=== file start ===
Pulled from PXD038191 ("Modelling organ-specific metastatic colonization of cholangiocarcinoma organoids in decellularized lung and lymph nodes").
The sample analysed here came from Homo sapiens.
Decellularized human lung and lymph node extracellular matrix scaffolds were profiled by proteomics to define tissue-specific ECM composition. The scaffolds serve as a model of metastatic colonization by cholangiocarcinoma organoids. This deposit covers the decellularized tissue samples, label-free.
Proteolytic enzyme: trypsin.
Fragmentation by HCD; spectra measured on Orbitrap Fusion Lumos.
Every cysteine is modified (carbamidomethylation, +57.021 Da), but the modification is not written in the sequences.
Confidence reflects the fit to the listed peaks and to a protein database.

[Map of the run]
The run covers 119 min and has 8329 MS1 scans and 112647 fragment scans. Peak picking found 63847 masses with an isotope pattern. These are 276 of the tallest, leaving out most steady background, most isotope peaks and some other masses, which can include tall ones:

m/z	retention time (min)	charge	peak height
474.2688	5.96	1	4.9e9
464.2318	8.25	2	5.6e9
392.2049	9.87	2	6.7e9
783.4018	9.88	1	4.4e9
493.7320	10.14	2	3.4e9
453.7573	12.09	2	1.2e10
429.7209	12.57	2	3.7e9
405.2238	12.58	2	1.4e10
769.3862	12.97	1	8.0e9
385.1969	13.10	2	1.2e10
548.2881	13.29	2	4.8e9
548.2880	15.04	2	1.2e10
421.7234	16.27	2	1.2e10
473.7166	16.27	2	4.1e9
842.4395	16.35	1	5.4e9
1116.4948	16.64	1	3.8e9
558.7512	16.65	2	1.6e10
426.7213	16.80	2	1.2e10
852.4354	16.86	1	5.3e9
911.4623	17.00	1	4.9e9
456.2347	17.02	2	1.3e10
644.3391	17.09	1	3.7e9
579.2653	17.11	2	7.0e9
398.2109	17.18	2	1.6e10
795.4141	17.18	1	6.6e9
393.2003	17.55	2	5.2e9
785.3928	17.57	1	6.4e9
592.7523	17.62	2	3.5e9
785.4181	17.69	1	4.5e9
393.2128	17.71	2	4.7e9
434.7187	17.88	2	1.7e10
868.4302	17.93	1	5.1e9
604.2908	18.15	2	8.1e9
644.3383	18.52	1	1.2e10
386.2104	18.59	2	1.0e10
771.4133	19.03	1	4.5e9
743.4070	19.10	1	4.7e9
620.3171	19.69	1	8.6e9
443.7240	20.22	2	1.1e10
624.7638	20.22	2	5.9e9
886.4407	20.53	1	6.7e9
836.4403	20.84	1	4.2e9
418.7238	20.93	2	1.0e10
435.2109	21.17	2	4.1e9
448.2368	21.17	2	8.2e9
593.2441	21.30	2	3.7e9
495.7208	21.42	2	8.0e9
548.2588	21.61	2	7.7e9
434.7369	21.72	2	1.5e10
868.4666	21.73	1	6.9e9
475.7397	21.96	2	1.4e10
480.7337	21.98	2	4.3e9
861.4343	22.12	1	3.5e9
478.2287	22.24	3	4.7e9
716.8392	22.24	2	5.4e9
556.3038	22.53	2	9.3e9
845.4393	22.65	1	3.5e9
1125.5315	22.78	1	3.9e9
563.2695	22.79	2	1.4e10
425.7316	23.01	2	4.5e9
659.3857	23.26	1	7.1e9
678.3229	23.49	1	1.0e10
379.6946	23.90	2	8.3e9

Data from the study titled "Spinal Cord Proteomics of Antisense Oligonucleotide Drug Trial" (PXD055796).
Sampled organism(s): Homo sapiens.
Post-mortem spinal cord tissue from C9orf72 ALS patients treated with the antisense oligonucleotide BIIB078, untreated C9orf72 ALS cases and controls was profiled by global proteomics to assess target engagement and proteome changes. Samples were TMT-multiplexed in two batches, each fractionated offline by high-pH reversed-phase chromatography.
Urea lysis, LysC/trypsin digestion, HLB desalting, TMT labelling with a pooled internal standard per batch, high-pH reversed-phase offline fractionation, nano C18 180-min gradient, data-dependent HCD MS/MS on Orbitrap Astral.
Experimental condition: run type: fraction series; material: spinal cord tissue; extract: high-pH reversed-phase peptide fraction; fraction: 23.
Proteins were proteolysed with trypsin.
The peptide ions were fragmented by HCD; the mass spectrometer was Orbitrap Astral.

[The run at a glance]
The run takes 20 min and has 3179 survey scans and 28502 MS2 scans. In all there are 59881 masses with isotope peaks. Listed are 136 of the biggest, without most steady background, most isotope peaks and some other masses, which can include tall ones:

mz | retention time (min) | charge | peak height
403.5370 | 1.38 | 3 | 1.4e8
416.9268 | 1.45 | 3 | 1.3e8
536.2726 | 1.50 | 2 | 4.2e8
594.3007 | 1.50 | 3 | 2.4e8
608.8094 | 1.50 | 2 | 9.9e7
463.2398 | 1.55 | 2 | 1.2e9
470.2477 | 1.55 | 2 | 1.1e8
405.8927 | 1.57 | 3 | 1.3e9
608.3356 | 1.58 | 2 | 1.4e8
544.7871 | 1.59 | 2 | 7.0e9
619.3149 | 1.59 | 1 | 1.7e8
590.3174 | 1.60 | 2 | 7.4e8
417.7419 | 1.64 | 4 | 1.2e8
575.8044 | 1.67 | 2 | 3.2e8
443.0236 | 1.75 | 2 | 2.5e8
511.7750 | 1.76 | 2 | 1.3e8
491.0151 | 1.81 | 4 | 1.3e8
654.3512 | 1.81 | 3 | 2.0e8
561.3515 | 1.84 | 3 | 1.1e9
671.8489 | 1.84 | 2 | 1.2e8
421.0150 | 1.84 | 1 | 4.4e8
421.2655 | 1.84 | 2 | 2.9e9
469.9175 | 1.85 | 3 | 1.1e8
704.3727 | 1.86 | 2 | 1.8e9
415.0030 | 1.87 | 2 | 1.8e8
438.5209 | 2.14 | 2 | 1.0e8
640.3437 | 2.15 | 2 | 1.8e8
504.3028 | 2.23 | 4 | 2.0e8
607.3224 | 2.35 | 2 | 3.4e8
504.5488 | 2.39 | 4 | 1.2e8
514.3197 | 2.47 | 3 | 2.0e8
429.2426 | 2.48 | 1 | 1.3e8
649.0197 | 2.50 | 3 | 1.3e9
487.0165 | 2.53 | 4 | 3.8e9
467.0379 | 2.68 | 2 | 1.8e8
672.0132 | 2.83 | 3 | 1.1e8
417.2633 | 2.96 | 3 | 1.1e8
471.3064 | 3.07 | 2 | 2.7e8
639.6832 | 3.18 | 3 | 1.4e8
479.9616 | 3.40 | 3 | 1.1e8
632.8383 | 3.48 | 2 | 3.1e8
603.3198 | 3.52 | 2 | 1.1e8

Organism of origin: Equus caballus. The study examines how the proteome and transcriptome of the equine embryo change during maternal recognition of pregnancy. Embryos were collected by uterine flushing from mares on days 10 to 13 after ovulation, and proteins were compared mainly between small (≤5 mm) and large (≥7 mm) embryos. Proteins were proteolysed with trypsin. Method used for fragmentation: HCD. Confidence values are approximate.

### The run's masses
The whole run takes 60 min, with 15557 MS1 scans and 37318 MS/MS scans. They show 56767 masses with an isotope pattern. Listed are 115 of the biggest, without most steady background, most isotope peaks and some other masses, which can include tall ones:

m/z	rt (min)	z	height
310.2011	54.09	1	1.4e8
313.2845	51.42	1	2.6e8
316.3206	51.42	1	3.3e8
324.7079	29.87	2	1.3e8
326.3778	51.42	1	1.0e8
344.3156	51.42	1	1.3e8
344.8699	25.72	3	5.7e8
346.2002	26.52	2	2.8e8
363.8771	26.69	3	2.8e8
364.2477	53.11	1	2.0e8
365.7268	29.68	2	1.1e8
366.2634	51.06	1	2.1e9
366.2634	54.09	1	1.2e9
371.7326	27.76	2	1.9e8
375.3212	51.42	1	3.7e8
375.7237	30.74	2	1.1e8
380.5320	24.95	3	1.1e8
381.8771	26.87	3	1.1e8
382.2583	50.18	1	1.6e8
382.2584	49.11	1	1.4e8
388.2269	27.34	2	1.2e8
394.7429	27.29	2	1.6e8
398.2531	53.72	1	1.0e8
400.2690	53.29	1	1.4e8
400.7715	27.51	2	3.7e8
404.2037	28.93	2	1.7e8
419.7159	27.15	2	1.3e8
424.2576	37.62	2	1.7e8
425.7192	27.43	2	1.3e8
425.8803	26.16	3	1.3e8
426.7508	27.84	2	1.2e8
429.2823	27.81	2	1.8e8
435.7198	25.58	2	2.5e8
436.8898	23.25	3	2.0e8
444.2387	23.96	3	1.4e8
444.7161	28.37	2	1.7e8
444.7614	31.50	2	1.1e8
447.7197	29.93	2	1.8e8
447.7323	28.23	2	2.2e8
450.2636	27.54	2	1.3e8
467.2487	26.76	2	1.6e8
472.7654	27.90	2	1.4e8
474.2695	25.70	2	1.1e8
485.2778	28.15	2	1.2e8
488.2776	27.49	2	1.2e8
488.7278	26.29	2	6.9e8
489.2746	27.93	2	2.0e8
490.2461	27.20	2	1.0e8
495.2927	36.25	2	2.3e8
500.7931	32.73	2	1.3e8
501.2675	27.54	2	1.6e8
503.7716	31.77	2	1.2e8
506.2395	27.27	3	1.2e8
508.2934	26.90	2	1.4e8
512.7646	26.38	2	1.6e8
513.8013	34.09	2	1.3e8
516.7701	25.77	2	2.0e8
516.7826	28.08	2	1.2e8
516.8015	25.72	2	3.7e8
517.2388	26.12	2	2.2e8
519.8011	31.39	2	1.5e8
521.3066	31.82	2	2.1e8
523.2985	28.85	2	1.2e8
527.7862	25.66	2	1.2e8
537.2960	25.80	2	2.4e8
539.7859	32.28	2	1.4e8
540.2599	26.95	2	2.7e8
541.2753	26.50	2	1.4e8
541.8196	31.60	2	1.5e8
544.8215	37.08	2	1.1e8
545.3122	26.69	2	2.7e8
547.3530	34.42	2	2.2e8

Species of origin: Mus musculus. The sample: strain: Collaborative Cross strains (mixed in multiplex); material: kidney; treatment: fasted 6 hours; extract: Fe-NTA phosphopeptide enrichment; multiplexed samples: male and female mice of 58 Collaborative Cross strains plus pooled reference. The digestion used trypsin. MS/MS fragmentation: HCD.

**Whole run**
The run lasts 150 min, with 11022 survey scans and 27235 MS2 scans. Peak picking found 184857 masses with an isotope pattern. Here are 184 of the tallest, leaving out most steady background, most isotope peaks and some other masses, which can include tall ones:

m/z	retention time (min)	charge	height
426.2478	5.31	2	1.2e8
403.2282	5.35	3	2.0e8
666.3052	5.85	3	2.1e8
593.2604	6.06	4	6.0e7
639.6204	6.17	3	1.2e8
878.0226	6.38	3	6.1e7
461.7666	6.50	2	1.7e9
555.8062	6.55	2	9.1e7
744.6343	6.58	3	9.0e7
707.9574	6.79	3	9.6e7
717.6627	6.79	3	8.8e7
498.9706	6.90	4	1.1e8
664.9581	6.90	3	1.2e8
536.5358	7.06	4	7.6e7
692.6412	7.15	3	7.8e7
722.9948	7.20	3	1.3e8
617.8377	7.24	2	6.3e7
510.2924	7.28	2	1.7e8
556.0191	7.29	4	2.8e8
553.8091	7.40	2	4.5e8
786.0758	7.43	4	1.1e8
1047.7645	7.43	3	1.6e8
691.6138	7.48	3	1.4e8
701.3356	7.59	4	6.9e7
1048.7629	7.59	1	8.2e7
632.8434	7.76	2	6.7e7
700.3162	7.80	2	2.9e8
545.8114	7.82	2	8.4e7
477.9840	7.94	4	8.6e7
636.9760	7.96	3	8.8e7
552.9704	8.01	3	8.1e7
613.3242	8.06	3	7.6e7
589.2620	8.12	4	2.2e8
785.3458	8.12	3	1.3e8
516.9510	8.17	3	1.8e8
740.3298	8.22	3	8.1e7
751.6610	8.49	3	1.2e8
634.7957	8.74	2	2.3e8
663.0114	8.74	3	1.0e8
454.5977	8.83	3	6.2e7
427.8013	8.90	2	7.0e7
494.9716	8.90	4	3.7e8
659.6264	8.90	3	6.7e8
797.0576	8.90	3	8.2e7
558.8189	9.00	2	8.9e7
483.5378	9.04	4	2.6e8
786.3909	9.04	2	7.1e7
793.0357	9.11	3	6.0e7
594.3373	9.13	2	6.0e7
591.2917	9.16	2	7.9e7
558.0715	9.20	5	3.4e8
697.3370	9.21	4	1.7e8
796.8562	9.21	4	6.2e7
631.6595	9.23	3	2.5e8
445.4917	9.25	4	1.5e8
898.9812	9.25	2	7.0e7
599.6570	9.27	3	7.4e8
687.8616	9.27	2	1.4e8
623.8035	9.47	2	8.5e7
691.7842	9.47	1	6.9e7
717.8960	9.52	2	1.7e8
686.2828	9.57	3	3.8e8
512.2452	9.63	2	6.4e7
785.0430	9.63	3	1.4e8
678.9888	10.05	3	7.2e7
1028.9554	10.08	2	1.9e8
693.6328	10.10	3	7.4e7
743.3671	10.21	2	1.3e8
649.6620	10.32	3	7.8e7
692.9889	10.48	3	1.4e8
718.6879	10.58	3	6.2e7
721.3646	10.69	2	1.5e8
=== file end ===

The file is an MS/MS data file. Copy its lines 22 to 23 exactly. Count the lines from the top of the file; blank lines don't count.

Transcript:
548.2880	15.04	2	1.2e10
421.7234	16.27	2	1.2e10